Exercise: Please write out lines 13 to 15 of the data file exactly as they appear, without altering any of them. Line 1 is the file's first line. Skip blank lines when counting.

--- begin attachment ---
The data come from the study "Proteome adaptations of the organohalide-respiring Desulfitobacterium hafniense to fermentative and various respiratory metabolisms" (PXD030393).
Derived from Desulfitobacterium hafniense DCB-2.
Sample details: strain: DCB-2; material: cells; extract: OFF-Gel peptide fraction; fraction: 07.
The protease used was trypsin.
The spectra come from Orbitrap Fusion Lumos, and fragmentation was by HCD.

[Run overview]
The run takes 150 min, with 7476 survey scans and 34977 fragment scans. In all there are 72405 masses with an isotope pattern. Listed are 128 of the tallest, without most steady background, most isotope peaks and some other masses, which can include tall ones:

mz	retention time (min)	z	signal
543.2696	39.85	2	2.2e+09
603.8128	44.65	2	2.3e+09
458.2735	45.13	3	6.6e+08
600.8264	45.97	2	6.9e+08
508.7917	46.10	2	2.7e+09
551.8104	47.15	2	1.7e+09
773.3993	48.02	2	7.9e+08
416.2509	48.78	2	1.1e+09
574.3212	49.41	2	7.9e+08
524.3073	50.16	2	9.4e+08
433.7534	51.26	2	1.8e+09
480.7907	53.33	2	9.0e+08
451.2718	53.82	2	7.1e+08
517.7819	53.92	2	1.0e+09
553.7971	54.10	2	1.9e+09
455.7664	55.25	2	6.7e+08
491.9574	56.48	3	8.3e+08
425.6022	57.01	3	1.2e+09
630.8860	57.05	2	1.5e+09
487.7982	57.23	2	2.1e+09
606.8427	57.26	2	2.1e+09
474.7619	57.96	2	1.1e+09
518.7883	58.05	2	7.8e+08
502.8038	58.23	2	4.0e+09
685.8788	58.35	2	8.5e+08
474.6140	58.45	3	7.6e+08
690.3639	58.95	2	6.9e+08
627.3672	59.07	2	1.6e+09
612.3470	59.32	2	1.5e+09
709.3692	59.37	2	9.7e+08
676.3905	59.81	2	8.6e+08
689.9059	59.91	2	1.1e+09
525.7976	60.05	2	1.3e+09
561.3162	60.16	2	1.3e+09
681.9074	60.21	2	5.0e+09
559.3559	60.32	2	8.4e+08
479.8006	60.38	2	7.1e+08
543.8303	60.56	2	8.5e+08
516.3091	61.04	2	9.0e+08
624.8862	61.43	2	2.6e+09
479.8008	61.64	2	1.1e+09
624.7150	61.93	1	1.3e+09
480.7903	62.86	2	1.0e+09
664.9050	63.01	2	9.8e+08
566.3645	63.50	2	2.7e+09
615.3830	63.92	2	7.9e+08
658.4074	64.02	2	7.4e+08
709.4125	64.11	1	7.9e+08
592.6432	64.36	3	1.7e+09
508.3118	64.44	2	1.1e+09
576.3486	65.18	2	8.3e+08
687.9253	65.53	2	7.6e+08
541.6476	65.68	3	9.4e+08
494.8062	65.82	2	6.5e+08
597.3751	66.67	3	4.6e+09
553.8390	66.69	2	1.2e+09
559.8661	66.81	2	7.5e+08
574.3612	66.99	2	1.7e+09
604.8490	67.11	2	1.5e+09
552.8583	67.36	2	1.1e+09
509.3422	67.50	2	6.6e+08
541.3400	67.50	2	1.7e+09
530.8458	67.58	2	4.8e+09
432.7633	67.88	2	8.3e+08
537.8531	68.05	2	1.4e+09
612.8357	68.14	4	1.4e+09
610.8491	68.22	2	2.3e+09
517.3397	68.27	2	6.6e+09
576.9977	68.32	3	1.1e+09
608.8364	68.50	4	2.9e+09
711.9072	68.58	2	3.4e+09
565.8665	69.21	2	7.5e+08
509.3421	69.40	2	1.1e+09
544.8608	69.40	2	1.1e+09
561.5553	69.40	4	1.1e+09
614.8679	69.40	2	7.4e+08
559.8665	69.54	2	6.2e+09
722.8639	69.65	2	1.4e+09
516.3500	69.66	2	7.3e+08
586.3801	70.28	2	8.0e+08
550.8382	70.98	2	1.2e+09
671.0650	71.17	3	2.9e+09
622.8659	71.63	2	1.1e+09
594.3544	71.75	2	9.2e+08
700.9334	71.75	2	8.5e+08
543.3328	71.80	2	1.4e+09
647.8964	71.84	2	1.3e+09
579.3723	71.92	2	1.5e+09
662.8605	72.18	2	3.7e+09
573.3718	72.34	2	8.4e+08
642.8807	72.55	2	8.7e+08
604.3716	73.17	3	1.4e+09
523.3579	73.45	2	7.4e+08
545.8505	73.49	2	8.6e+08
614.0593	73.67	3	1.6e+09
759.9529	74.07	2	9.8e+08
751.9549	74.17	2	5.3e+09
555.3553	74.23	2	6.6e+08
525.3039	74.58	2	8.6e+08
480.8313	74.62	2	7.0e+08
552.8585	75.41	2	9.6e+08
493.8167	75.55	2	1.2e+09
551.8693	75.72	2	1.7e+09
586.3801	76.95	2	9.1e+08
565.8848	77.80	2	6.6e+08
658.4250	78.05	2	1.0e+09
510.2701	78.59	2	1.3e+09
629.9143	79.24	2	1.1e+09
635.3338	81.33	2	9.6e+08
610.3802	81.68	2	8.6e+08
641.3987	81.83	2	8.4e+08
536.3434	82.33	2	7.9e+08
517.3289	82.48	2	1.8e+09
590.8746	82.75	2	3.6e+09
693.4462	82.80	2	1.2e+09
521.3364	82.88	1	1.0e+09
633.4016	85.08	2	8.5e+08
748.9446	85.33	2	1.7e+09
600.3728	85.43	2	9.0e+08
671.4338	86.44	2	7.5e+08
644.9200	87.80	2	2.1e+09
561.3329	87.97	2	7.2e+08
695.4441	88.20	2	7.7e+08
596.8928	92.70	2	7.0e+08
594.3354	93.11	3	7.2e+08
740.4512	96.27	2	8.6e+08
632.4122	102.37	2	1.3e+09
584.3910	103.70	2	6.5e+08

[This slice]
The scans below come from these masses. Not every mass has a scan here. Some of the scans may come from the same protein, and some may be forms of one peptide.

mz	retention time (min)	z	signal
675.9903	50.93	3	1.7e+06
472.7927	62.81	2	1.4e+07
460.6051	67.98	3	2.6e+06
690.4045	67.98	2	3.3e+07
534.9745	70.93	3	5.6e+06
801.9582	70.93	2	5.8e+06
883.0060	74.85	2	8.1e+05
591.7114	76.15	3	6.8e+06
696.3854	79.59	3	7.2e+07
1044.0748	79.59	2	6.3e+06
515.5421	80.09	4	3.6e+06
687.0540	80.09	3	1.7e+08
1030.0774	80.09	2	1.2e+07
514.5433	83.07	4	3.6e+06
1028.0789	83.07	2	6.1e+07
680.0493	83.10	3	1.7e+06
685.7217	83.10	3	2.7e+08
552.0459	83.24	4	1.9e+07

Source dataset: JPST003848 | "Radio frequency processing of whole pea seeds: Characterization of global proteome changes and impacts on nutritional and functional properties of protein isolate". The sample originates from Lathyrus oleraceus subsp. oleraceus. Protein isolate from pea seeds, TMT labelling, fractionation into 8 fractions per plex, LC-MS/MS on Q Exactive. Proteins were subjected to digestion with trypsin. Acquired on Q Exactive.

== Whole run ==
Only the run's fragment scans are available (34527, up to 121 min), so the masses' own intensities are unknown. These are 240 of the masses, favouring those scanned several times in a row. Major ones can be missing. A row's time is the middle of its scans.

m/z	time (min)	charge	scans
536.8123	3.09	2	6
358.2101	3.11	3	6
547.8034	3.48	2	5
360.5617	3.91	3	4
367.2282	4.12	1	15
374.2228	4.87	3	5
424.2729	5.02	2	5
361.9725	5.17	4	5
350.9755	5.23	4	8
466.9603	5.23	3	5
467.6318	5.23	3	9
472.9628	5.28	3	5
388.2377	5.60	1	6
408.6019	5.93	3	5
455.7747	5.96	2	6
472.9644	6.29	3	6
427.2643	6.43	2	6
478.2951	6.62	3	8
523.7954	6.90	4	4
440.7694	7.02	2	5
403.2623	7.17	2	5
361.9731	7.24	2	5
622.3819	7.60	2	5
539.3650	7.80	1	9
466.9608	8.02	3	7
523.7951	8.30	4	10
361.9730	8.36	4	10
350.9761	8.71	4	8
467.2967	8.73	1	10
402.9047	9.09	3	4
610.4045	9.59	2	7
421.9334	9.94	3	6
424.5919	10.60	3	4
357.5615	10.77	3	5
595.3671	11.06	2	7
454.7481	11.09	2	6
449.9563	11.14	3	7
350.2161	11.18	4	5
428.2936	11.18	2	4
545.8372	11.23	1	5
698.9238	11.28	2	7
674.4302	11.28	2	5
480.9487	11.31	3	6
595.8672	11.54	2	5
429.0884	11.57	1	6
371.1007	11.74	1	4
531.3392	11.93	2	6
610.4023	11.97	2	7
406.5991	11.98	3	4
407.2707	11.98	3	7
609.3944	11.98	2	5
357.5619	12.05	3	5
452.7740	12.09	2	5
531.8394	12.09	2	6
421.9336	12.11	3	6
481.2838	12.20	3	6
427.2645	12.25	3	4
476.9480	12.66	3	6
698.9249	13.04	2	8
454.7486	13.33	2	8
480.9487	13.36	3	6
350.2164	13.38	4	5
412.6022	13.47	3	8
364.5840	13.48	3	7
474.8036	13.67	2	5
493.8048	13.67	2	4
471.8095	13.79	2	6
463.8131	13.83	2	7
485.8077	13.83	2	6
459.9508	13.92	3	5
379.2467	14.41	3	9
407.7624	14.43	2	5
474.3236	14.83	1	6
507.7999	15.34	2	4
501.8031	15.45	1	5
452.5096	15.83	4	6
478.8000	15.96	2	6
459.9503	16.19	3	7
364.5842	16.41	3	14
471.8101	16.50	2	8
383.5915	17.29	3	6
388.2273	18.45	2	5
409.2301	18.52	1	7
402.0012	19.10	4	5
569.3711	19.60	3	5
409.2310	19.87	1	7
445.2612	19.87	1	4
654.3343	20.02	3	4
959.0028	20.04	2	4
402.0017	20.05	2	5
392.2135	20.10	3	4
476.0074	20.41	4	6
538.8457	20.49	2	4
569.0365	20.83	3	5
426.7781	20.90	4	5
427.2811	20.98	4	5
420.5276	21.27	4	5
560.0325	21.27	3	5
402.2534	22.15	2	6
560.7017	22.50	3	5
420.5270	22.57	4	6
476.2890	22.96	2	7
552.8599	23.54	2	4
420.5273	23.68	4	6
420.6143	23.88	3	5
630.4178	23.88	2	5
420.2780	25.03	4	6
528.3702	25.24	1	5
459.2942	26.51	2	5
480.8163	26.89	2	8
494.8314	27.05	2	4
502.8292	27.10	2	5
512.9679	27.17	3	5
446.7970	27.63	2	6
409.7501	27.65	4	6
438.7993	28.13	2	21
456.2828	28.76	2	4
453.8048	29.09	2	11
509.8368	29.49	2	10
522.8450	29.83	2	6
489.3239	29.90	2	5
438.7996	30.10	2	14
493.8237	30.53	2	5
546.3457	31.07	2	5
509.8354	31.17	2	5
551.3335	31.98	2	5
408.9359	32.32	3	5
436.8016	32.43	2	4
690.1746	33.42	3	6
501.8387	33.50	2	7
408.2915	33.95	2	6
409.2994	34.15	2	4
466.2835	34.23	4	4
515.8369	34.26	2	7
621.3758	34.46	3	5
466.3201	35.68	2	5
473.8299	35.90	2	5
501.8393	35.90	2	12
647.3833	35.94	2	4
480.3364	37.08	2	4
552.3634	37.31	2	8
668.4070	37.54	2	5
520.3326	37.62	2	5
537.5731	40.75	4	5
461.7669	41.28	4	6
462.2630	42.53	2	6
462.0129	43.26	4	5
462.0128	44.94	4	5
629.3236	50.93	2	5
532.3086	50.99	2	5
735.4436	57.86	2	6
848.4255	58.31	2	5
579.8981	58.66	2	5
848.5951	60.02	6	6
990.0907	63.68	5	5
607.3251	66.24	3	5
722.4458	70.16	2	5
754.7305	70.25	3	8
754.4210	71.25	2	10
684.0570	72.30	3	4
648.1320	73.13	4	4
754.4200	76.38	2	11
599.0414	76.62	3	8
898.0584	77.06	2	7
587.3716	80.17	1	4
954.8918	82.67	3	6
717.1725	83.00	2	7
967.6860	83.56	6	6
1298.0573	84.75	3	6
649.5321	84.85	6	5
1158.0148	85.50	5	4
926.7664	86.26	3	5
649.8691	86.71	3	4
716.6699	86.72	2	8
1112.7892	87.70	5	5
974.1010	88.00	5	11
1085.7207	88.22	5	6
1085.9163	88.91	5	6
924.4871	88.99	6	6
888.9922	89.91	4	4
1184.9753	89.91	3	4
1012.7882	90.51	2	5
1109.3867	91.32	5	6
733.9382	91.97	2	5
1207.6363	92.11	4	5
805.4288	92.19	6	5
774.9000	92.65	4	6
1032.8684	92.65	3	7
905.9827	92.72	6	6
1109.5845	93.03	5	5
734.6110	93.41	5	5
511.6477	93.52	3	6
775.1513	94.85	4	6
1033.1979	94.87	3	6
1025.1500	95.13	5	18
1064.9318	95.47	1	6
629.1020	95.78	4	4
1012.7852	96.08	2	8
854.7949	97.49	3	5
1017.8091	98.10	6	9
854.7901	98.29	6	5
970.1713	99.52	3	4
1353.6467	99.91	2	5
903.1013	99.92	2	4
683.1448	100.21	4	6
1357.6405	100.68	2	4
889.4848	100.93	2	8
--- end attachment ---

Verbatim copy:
508.7917	46.10	2	2.7e+09
551.8104	47.15	2	1.7e+09
773.3993	48.02	2	7.9e+08